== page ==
Two well-publicized satellite falls a month apart got me wondering: Is this the new normal? After all, there is plenty of junk in orbit, and it can’t stay up there forever. And NASA, along with many other space agencies, now requires that satellites tumble back to Earth sooner rather than later once their useful lifetimes have ended so as to limit collisions in orbit. So how often are we going to be hearing about inbound satellites—and worrying about the ever so slim chance that they might kill us? A call to ­NASA’s top orbital debris scientist clarified the issue and reassured me that we are not now witnessing the leading edge of a debris storm.

But first a brief recap. In September, ­NASA’s defunct Upper Atmosphere Re-­search Satellite, or UARS, came streaking back into Earth’s atmosphere. UARS returned to Earth uncontrolled, meaning that NASA and the U.S. military could only guess where the pieces might land. Ulti­mately UARS did the world a favor and plunked itself down in the remote South Pacific, out of harm’s way. Just a month later Germany’s smaller ROSAT spacecraft followed suit, diving back to Earth over the Bay of Bengal. Again the fall proved benign.

Neither event, as it turns out, was all that rare. Pieces of space junk, whether derelict spacecraft, rocket bodies or other mission by-products, fall from orbit more or less daily.  UARS turned so many heads because it “was the biggest NASA satellite to reenter uncon­trolled in over 30 years,” says Nicholas Johnson, NASA’s chief scientist for orbital debris at the Johnson Space Center in Houston. And ROSAT came with a relatively high debris risk because of its construction.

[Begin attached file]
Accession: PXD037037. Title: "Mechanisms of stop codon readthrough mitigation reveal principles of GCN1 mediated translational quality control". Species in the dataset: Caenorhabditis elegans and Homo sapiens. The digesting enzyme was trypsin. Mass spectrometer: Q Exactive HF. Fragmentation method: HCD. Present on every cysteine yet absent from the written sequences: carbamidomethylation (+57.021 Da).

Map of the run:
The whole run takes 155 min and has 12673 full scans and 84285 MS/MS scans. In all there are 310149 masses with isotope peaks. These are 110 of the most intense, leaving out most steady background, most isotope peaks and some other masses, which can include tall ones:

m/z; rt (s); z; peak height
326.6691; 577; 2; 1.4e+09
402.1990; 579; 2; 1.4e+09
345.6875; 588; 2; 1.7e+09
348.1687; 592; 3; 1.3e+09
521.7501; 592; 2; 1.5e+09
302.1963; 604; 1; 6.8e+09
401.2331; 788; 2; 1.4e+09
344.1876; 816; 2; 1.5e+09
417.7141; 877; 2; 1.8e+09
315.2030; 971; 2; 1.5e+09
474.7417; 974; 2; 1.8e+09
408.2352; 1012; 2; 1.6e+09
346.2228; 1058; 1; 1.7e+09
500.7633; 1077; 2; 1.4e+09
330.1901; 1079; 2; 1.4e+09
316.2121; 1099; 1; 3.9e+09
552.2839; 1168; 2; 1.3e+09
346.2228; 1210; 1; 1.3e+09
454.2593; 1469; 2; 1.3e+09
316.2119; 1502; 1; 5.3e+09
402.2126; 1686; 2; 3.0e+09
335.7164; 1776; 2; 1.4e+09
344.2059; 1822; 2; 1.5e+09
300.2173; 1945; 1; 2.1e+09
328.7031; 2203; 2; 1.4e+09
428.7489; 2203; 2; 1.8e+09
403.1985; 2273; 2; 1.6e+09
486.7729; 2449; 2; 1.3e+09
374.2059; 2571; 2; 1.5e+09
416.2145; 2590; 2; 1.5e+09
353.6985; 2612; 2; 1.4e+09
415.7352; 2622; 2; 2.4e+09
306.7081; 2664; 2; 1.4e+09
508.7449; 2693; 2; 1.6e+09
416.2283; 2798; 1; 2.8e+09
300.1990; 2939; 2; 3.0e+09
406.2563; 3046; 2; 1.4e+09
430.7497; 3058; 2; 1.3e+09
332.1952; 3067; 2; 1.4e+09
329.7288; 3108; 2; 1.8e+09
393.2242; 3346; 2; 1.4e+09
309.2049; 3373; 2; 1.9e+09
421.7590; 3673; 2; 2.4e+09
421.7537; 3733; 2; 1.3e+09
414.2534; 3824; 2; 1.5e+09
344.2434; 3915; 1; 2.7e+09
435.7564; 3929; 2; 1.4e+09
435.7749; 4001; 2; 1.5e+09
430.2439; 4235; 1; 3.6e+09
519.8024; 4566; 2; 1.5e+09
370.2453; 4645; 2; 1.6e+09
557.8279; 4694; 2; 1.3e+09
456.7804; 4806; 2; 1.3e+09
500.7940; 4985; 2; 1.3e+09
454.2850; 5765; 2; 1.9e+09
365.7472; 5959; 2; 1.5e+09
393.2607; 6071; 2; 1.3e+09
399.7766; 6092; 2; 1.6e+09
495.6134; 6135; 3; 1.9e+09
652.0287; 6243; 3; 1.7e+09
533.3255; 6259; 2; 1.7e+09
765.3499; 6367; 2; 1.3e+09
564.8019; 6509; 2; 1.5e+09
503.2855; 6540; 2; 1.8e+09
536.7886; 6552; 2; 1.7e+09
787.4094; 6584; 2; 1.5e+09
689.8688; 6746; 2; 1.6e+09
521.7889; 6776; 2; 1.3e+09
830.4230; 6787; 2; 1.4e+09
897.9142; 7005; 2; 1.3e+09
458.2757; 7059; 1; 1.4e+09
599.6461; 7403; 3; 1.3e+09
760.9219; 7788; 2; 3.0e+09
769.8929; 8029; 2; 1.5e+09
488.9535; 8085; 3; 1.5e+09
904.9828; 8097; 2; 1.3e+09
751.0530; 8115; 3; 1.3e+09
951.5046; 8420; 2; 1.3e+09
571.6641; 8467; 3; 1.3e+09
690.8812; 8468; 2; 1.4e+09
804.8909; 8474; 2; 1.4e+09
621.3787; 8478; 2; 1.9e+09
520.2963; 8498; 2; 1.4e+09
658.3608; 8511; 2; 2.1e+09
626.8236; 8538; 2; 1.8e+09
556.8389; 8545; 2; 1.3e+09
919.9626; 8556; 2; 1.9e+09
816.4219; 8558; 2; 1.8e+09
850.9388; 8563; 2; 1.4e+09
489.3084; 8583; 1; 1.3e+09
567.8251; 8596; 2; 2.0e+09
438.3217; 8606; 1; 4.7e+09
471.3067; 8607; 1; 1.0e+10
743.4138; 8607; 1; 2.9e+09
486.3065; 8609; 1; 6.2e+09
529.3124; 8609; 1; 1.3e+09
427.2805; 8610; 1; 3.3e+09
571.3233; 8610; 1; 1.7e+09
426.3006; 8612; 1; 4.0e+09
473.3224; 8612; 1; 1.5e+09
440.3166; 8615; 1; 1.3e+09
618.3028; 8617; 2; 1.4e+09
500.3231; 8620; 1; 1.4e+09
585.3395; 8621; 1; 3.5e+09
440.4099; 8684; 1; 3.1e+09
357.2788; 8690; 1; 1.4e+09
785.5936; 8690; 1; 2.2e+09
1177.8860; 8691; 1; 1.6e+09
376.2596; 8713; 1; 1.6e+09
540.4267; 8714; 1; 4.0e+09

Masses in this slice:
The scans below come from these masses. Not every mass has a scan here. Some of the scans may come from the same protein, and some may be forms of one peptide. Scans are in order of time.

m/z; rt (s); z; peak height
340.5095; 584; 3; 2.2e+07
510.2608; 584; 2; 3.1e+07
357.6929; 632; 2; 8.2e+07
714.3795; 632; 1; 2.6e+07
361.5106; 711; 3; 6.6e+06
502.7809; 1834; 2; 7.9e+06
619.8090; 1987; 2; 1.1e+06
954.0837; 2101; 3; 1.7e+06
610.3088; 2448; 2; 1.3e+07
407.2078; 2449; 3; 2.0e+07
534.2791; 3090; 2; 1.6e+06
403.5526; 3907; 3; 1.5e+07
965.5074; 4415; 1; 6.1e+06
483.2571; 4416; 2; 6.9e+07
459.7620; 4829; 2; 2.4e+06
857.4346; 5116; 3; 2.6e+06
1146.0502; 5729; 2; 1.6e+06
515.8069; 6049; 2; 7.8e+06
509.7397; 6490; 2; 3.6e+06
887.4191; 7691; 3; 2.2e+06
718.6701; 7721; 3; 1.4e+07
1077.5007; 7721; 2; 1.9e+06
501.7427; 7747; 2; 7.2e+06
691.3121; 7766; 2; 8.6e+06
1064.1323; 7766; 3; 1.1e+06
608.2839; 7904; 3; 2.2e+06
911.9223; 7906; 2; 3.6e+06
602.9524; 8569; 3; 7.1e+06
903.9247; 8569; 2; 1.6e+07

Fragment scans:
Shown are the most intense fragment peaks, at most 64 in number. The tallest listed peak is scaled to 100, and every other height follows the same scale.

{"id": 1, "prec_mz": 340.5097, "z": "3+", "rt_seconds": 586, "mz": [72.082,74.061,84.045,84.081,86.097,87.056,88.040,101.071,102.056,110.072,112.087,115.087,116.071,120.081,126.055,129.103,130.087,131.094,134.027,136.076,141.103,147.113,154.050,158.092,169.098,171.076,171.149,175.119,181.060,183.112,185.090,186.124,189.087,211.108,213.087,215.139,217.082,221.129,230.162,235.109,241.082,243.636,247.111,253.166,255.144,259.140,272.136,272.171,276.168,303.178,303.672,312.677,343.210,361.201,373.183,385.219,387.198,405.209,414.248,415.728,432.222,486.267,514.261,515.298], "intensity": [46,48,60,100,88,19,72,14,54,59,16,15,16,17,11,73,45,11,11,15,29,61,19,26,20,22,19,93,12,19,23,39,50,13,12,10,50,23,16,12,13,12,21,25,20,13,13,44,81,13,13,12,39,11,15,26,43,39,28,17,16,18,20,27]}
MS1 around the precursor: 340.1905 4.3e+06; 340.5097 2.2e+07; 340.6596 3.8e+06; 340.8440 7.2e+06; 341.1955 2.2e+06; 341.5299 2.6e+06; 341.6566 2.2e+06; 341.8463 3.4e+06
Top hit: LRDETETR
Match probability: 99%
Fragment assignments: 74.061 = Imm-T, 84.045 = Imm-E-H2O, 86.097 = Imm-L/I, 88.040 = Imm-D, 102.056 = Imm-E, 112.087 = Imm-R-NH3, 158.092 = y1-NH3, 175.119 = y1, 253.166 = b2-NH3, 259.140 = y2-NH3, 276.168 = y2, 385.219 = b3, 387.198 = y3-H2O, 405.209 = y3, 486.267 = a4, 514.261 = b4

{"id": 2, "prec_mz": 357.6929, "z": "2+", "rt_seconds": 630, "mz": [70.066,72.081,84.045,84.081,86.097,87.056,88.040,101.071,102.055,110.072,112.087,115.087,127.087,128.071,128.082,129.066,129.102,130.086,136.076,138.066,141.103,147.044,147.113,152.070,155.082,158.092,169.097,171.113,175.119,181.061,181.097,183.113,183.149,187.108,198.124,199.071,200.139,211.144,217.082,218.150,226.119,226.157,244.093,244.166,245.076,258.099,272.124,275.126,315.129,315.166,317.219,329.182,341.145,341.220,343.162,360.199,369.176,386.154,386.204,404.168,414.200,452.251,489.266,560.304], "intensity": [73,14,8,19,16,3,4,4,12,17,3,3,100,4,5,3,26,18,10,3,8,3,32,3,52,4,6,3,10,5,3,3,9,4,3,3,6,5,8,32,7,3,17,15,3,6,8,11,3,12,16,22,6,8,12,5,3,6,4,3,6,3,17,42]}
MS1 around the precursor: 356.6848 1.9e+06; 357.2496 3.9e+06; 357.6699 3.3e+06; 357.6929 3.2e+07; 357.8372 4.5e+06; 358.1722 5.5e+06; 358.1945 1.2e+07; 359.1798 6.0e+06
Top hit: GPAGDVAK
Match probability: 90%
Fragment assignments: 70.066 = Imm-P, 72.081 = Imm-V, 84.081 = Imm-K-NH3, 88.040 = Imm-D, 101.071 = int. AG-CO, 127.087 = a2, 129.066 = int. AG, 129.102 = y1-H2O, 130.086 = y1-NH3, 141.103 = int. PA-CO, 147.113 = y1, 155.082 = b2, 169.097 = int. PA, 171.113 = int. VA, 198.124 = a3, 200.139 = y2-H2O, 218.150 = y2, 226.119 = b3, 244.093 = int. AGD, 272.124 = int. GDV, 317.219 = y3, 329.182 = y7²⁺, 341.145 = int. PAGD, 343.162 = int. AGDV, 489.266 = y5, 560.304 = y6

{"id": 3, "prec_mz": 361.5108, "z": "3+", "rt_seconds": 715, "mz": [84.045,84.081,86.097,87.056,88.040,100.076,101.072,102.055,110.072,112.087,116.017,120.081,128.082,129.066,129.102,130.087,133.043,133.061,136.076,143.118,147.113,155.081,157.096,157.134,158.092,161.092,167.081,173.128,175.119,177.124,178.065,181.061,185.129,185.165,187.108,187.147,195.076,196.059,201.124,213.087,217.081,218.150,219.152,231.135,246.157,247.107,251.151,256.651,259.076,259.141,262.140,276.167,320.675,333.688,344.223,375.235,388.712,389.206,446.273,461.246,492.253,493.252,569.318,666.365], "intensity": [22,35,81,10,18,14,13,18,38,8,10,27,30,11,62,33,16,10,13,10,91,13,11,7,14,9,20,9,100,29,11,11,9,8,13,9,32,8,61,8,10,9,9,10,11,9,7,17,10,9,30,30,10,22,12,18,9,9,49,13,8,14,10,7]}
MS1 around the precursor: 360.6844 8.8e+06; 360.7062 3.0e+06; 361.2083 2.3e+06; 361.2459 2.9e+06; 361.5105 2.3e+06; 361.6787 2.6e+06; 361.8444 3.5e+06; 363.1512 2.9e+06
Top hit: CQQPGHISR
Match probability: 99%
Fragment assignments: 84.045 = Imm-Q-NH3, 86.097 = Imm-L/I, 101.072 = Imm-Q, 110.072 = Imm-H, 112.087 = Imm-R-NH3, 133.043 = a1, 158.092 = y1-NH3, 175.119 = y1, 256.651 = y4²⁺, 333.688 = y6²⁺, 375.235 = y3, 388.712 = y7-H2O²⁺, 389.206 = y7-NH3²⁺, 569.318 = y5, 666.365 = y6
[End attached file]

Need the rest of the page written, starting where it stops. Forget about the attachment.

But UARS-size objects belonging to other space-faring agencies fall from orbit roughly once a year; ROSAT-size junk is even more common. Humankind has survived dec­ades of reentries without significant incident, thanks to the fact that most of Earth is ocean or sparsely populated land. “Reentries are very, very routine,” Johnson says. And rules enacted since the launch of UARS are help­ing to ensure our safety. Engineers now “de­sign for demise” when building space­craft, swapping out materials that survive reentry.  

Johnson and his colleagues keep a list of all NASA objects in orbit, including an estimate of when those objects will make the fiery plunge into the atmosphere. Two huge ones on the books are the Hubble Space Telescope and the International Space Station. The plan with both is to use thrusters to drive the craft into the ocean when their time comes.